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While You’re Profit-Taking, Help Yourself To An Affordability Product

by Peter G. Miller
February 29th, 2008

Affordability Products?

You have to give the lending industry credit. When it comes to double talk, these folks would elate George Orwell.

“As home prices rose,” says FDIC Chairman Sheila C. Bair, “one way to keep the monthly payment in check, for a while anyway, was to take on an interest-only or payment-option mortgage. These so-called ‘affordability products’ permitted zero or negative amortization of principal in the early years. But that was followed by potentially large increases in the monthly payments once amortization kicked in (typically after five years).”

Give credit to Ms. Bair, at least she uses quotes. Others don’t. They actually call toxic loans “affordability products” with a straight face.

But the idea of calling toxic loans “affordability products” leads one to wonder what other, er, curious, phrases might be out there. For instance:

___With reverse mortgages, if someone drops dead that’s called a “maturity event.”

___The stock market never goes down. If prices fall, that’s “profit taking.”

___Or this, the wildly misnamed “Bankruptcy Abuse Prevention and Consumer Protection Act.”

“Congress,” said President Bush yesterday, “needs to act to help homeowners avoid foreclosure. Unfortunately, the Senate is considering legislation that would do more to bail out lenders and speculators than to help American families keep their homes. The Senate bill would actually prolong the time it takes for the housing market to adjust and recover and it would lead to higher interest rates. This would be unfair to the millions of homeowners who make the hard choices every month to pay their mortgage on time and it would be unfair to future home buyers.”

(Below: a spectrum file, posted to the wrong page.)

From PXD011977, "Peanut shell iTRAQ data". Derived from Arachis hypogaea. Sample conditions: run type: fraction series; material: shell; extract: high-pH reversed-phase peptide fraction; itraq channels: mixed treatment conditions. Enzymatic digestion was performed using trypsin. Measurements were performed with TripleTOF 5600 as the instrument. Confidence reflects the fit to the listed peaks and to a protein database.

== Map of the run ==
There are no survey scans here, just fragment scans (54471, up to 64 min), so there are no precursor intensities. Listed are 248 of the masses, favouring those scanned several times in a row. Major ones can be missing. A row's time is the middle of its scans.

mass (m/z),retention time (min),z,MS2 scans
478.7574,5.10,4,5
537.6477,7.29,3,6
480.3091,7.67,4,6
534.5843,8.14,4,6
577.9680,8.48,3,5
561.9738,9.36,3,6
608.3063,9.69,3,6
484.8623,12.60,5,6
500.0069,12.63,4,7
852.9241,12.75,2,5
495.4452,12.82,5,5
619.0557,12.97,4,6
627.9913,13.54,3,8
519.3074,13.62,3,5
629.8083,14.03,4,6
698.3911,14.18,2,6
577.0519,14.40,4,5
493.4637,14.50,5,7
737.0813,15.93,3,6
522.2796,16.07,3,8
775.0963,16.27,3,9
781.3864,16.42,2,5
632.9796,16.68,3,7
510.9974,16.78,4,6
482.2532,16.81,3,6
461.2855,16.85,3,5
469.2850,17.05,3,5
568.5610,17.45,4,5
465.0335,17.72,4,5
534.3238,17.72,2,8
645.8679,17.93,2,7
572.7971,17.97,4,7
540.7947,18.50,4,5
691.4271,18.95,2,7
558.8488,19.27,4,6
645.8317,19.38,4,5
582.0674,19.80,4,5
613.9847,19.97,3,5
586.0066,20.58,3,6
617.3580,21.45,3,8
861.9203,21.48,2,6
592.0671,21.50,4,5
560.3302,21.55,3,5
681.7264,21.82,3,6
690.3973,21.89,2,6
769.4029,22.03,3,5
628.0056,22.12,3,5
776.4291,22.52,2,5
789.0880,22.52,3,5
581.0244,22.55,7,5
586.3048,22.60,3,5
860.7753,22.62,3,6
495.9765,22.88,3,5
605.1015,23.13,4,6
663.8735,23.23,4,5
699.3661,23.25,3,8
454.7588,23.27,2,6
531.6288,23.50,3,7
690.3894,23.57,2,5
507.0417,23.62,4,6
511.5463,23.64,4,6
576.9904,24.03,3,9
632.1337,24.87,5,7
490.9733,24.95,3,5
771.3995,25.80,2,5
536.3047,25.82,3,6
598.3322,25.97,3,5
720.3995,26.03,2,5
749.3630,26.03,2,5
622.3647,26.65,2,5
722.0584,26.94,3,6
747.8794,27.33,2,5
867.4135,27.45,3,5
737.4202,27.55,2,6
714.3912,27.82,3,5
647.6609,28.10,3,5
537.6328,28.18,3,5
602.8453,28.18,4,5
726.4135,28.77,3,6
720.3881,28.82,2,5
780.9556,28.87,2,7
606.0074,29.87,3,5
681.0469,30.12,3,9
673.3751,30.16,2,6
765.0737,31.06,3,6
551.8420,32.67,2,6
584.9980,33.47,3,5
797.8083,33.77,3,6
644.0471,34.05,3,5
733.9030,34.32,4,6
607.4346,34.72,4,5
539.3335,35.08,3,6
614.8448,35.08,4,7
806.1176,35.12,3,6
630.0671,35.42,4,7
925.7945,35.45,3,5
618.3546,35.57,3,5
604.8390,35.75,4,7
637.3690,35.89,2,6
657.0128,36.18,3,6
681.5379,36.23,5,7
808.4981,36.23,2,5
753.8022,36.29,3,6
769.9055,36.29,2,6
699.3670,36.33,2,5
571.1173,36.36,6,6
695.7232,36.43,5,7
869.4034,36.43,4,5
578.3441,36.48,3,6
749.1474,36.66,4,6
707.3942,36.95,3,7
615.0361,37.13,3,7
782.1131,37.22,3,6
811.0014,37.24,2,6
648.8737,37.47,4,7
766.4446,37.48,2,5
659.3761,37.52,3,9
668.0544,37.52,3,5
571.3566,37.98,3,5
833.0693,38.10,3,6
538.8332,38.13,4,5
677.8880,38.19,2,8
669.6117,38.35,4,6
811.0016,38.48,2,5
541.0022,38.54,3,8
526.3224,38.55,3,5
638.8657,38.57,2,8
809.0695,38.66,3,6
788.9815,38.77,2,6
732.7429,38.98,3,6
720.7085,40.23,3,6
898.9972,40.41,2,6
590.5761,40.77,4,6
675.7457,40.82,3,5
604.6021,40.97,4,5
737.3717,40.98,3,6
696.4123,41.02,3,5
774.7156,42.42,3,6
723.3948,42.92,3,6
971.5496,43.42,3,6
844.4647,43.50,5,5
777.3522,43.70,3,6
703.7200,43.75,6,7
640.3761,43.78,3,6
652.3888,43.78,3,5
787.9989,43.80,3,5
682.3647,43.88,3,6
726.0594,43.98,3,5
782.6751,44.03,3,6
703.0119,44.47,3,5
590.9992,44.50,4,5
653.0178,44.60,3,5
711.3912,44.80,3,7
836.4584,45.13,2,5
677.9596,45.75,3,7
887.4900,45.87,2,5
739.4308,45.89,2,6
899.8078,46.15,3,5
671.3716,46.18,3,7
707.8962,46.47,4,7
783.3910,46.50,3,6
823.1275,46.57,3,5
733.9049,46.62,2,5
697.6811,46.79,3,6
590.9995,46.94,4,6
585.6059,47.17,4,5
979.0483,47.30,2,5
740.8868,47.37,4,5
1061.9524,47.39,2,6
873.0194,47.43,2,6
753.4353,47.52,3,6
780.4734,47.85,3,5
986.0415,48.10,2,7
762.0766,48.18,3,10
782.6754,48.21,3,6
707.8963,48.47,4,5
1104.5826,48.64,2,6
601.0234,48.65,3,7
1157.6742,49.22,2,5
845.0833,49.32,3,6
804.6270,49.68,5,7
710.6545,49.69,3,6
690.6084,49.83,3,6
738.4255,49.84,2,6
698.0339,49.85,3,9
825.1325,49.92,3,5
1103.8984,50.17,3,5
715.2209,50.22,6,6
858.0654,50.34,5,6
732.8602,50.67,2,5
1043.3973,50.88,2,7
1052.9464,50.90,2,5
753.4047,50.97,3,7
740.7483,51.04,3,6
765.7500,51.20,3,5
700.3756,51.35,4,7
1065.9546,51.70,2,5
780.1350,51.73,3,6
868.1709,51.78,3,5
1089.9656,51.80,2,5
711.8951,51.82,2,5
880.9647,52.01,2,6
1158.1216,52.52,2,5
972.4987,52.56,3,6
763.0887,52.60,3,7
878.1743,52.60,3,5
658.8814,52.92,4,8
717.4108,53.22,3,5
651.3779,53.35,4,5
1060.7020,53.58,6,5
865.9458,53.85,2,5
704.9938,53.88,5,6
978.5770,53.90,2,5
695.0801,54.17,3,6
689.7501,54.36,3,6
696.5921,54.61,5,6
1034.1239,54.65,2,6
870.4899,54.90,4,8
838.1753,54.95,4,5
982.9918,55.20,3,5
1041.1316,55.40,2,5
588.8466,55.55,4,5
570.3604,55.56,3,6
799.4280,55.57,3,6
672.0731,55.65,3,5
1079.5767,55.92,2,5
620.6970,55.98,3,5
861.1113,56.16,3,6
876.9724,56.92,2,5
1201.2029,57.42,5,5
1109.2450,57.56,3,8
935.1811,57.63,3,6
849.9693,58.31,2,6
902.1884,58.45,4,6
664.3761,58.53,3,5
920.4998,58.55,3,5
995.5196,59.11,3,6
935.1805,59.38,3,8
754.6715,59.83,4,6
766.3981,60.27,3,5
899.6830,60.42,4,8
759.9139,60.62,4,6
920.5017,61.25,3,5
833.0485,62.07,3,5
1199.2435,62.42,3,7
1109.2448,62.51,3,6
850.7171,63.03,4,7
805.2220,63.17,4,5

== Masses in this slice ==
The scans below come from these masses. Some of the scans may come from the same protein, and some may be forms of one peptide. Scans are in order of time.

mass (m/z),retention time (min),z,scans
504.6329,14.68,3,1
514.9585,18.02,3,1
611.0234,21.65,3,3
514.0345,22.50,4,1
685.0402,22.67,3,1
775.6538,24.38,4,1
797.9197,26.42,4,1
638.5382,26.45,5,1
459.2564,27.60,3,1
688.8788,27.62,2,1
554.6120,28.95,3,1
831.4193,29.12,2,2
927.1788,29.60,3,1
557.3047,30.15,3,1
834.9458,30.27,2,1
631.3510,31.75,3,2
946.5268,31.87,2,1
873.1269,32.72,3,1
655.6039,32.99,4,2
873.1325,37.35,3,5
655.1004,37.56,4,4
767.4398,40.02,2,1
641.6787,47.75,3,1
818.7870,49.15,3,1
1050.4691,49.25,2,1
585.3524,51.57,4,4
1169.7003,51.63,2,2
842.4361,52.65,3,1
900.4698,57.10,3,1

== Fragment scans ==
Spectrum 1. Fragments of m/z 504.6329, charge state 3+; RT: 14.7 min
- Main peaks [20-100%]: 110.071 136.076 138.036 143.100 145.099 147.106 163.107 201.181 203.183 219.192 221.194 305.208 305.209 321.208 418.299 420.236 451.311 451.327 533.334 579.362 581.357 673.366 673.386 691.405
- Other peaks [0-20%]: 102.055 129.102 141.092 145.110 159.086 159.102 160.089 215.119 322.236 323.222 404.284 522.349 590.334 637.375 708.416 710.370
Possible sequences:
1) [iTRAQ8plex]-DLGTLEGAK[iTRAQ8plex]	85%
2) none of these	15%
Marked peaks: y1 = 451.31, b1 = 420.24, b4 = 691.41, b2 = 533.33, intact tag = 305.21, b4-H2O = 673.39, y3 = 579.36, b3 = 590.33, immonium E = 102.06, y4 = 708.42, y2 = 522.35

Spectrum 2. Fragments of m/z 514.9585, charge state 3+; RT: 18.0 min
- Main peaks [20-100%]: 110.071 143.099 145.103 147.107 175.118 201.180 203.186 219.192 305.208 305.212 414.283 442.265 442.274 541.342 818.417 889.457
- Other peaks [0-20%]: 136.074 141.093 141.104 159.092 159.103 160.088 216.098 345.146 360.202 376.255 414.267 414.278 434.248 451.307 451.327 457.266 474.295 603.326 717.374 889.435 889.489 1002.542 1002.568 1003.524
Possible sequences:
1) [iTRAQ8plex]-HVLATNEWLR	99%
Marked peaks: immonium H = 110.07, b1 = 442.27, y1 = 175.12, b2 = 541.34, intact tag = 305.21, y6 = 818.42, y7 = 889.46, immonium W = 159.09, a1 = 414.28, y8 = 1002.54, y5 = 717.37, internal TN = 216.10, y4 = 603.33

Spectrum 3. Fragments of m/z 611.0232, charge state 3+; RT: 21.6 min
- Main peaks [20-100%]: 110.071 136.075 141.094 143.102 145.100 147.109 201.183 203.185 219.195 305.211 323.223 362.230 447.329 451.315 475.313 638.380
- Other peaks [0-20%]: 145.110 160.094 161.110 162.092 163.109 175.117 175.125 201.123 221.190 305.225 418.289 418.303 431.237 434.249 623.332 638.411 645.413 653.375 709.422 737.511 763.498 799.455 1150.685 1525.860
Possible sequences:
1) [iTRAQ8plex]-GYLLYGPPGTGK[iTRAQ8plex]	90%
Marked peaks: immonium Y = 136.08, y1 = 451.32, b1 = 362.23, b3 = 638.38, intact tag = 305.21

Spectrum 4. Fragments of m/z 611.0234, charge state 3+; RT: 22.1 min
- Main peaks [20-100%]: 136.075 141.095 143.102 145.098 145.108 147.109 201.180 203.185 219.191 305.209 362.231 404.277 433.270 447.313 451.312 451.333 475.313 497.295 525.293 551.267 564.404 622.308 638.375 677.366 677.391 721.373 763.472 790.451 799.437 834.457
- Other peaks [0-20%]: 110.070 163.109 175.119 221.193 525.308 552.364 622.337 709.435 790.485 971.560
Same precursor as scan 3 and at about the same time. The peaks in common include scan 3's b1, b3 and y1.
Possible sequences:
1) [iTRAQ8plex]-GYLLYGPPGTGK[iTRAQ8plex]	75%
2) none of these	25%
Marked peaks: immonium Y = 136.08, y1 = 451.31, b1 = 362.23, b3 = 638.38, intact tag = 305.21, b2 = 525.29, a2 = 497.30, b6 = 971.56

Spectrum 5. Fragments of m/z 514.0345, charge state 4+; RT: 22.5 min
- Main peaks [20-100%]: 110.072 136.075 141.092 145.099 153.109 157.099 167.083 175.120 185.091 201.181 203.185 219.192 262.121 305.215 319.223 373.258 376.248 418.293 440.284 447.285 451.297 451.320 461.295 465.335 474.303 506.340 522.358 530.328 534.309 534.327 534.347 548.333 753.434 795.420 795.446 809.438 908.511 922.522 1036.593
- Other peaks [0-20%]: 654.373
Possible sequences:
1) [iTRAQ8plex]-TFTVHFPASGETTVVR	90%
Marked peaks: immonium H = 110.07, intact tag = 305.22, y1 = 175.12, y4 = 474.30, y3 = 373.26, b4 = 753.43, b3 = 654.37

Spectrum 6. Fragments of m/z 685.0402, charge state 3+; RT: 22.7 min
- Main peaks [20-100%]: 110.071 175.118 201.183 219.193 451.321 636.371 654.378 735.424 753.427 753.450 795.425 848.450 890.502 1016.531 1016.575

Right. The real issue here is that Congress now wants to allow bankruptcy courts to modify mortgage terms — just as courts were allowed before 1978. Mind you, bankruptcy courts never lost the right to modify the terms of a yacht loan or the mortgage on a second home, but under the 1978 legislation judges no longer could help homeowners.

In 1978, of course, there were no option ARMs, few if any stated-income loan applications, etc.

FHA mortgages, for the most-part, are fairly straight-forward. No prepayment penalties. No mega re-sets. No bizarre terms. Where’s the sport?

You can read about bankruptcy changes in 2005 — and how they increased foreclosures — by pressing here.

Also:

Do you have an “unusual” or “curious” term you want to share? Send it along, with interest rates rising we could all use a good laugh.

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This entry was posted on Friday, February 29th, 2008 at 3:56 am and is filed under . You can follow any responses to this entry through the RSS 2.0 feed. You can skip to the end and leave a response. Pinging is currently not allowed.

One Response to “While You’re Profit-Taking, Help Yourself To An Affordability Product”

  1. D. Reed Says:

    I read about FHA “Hope” loans. You can’t get a job, so you can’t get re-financing on stated income, even if your new loan is only $60 more a month. But FHA will help – yeah, they sure will. You can get a loan with FHA but they will take all the profit that you would get from selling your home, which is the main reason for owning a home. The government ruins the economy, so you can’t get a job. Then the government doens’t allow you to get a mortgage. You can only get a mortgage so the government will obtain all the profit from the sale of your home? IS THIS TOTALLY INSANE1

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